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Thomas Schmidt, Sandra Miksch, Lisa Bulganin, Florian Jäger, Felix Lossin, Joline Jochum, Peter Kohl; Response priming driven by local contrast, not subjective brightness. Journal of Vision 2010;10(7):419. doi: 10.1167/10.7.419.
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© ARVO (1962-2015); The Authors (2016-present)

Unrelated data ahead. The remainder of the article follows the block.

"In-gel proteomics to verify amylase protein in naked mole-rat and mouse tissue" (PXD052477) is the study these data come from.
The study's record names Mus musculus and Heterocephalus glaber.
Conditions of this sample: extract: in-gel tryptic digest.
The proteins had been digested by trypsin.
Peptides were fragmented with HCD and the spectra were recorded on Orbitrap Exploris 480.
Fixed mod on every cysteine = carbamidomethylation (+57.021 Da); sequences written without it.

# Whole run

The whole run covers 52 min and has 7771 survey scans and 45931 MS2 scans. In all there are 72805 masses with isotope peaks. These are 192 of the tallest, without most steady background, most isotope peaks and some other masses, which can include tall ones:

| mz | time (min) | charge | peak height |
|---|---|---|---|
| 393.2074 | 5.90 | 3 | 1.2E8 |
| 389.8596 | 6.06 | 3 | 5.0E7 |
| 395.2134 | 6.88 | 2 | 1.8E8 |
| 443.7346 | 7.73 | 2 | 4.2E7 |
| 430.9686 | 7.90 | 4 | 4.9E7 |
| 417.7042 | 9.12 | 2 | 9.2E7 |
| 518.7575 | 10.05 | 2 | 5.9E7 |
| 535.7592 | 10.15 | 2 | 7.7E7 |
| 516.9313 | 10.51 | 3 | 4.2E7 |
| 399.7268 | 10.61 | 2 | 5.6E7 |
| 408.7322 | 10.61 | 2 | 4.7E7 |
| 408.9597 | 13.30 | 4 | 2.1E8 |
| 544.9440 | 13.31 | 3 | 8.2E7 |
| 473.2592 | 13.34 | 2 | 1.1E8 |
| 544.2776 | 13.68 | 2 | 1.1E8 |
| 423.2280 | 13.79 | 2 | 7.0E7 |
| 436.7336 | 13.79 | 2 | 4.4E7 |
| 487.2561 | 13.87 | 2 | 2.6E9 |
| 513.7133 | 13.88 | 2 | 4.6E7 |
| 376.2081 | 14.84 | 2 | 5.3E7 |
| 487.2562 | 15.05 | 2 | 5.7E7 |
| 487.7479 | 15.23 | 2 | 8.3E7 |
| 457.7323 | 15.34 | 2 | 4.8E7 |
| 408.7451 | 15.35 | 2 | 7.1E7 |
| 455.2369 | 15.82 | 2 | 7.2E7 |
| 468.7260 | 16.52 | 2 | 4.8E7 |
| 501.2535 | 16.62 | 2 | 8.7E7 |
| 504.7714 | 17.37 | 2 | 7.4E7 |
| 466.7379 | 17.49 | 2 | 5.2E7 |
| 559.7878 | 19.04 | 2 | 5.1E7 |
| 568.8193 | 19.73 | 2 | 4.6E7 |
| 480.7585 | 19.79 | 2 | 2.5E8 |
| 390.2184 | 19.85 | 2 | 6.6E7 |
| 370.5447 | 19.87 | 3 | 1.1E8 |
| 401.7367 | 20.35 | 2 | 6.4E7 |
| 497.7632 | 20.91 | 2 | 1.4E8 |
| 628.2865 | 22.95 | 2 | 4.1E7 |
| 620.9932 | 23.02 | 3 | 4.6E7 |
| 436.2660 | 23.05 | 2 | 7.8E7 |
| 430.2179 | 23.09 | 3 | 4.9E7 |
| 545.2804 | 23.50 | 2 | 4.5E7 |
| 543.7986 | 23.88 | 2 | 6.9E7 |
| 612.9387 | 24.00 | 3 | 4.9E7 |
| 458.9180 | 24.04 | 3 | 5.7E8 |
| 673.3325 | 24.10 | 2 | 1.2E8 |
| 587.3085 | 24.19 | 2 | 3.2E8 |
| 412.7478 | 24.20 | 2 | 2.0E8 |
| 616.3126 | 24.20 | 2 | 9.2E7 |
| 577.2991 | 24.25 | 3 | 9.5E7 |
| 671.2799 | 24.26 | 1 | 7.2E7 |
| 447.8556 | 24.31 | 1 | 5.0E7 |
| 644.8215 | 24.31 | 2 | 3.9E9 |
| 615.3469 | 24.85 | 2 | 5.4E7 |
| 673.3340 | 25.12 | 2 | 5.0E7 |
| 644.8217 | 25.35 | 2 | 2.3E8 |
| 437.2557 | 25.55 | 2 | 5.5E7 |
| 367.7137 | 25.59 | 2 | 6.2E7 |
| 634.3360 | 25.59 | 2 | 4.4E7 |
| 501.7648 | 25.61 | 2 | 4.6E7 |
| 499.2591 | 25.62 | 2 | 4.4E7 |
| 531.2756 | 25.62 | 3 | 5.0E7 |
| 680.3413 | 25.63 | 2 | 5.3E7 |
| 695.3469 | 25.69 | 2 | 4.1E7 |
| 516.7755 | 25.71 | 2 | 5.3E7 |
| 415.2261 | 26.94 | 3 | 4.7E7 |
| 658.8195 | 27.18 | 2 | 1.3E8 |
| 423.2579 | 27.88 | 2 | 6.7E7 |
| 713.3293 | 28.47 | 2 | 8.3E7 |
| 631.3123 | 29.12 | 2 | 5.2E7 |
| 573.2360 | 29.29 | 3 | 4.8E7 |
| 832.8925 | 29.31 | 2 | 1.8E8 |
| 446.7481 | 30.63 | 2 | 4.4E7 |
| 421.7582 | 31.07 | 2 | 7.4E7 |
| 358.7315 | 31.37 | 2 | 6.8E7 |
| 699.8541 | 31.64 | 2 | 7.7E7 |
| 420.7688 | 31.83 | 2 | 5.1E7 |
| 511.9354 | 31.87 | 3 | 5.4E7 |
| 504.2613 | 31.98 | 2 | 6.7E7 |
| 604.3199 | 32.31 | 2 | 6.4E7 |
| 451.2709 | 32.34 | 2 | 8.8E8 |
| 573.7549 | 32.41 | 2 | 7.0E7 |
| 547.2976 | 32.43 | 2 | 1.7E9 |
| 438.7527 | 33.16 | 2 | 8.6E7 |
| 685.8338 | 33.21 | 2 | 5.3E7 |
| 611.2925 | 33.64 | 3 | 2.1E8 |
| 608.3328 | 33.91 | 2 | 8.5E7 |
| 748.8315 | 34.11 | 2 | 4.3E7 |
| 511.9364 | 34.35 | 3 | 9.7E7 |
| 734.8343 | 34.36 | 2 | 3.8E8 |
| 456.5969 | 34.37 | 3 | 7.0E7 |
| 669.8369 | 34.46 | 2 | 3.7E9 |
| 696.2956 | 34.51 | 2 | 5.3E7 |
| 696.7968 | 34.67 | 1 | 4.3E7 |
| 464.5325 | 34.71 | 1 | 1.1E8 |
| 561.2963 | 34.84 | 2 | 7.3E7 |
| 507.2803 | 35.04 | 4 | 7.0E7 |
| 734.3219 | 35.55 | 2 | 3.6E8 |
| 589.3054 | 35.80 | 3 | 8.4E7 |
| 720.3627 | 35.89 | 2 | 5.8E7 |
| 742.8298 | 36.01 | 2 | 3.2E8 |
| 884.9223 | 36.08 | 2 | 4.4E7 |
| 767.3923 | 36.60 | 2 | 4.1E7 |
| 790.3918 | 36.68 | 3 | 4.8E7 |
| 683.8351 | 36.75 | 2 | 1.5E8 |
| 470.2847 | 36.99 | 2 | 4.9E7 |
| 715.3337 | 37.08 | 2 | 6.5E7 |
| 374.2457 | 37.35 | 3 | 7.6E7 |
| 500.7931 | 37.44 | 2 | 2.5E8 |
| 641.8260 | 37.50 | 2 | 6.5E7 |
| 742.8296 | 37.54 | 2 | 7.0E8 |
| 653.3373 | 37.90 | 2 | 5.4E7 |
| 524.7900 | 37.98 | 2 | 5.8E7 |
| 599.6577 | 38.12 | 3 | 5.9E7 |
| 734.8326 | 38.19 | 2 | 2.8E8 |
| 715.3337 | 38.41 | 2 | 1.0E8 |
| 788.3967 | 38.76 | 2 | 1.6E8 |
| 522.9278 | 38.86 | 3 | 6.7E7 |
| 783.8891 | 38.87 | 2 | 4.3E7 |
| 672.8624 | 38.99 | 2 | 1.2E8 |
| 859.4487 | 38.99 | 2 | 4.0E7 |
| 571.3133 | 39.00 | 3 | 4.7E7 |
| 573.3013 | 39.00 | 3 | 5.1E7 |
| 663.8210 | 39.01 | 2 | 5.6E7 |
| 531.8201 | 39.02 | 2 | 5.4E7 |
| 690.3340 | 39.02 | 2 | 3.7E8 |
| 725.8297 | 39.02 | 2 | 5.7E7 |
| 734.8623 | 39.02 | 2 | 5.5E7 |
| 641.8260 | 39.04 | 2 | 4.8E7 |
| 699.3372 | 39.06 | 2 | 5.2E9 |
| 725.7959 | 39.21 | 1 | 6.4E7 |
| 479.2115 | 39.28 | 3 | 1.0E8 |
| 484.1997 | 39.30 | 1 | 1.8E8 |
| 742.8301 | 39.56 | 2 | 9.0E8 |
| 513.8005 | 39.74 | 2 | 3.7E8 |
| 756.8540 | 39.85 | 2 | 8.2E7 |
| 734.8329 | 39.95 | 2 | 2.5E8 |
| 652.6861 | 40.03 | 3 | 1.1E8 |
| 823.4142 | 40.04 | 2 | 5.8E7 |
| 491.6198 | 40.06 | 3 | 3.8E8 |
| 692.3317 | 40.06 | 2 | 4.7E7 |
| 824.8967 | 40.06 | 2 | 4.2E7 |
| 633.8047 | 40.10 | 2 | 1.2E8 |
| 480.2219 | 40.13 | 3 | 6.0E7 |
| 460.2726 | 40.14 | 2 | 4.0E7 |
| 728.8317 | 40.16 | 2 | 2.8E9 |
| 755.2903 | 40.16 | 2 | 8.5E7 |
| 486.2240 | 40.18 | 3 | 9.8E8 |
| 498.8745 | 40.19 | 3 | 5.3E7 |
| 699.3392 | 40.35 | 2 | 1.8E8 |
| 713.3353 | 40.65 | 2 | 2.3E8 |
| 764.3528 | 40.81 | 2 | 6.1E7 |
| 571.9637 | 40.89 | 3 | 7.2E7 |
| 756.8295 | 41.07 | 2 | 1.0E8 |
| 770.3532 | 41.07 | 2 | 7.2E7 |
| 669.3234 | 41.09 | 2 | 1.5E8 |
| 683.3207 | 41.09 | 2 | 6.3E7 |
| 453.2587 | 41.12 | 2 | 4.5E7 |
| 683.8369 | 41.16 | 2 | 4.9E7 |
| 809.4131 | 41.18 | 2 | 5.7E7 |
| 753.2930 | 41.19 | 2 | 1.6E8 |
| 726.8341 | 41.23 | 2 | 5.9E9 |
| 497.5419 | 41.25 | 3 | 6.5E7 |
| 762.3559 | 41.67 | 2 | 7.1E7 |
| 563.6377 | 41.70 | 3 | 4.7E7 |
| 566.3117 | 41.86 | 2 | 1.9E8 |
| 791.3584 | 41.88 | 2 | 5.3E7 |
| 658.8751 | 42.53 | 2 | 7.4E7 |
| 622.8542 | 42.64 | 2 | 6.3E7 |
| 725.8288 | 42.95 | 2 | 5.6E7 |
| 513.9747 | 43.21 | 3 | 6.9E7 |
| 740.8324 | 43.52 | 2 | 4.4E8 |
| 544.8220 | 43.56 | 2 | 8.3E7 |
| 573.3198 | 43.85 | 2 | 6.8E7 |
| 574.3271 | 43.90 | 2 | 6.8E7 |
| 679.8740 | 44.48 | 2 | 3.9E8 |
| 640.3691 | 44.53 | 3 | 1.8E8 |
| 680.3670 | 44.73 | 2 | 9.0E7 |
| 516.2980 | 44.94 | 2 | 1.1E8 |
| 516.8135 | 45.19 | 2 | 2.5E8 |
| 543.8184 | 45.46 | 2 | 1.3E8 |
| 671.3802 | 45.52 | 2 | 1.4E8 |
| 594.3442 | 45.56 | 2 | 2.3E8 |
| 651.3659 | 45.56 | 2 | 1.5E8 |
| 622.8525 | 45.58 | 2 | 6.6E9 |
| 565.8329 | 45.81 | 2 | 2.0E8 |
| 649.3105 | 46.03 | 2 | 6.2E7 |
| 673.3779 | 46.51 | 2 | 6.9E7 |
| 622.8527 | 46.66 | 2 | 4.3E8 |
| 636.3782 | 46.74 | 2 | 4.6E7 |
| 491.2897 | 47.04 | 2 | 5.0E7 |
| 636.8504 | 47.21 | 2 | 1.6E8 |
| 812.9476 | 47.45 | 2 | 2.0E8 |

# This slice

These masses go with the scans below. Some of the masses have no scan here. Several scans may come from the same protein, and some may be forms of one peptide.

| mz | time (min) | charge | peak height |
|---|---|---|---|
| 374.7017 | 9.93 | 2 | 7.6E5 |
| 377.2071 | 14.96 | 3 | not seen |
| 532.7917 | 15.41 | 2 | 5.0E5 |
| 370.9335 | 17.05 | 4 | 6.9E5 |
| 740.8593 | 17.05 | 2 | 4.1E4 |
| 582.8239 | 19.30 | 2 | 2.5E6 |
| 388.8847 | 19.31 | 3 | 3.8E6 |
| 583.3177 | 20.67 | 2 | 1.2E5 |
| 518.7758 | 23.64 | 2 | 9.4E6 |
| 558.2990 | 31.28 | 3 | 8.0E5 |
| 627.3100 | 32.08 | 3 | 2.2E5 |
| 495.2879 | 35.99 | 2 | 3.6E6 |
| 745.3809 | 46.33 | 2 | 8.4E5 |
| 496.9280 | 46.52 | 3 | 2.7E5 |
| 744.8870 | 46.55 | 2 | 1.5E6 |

We demonstrate qualitative dissociations of brightness processing in visuomotor priming and conscious vision. Speeded keypress responses to the brighter of two luminance targets were performed in the presence of preceding dark and bright primes (clearly visible and flanking the targets) whose apparent brightness was enhanced or attenuated by a visual illusion. Response times to the targets were greatly affected by consistent vs. inconsistent arrangements of the primes relative to the targets (response priming). Priming effects could systematically contradict subjective brightness matches, such that one prime could appear brighter than the other but prime as if it was darker. Systematic variation of the illusion showed that response priming effects only depended on local flanker-background contrast, not on the subjective brightness of the flankers. Our findings suggest that speeded motor responses, as opposed to conscious perceptual judgments, access an early phase of lightness processing prior to full lightness constancy.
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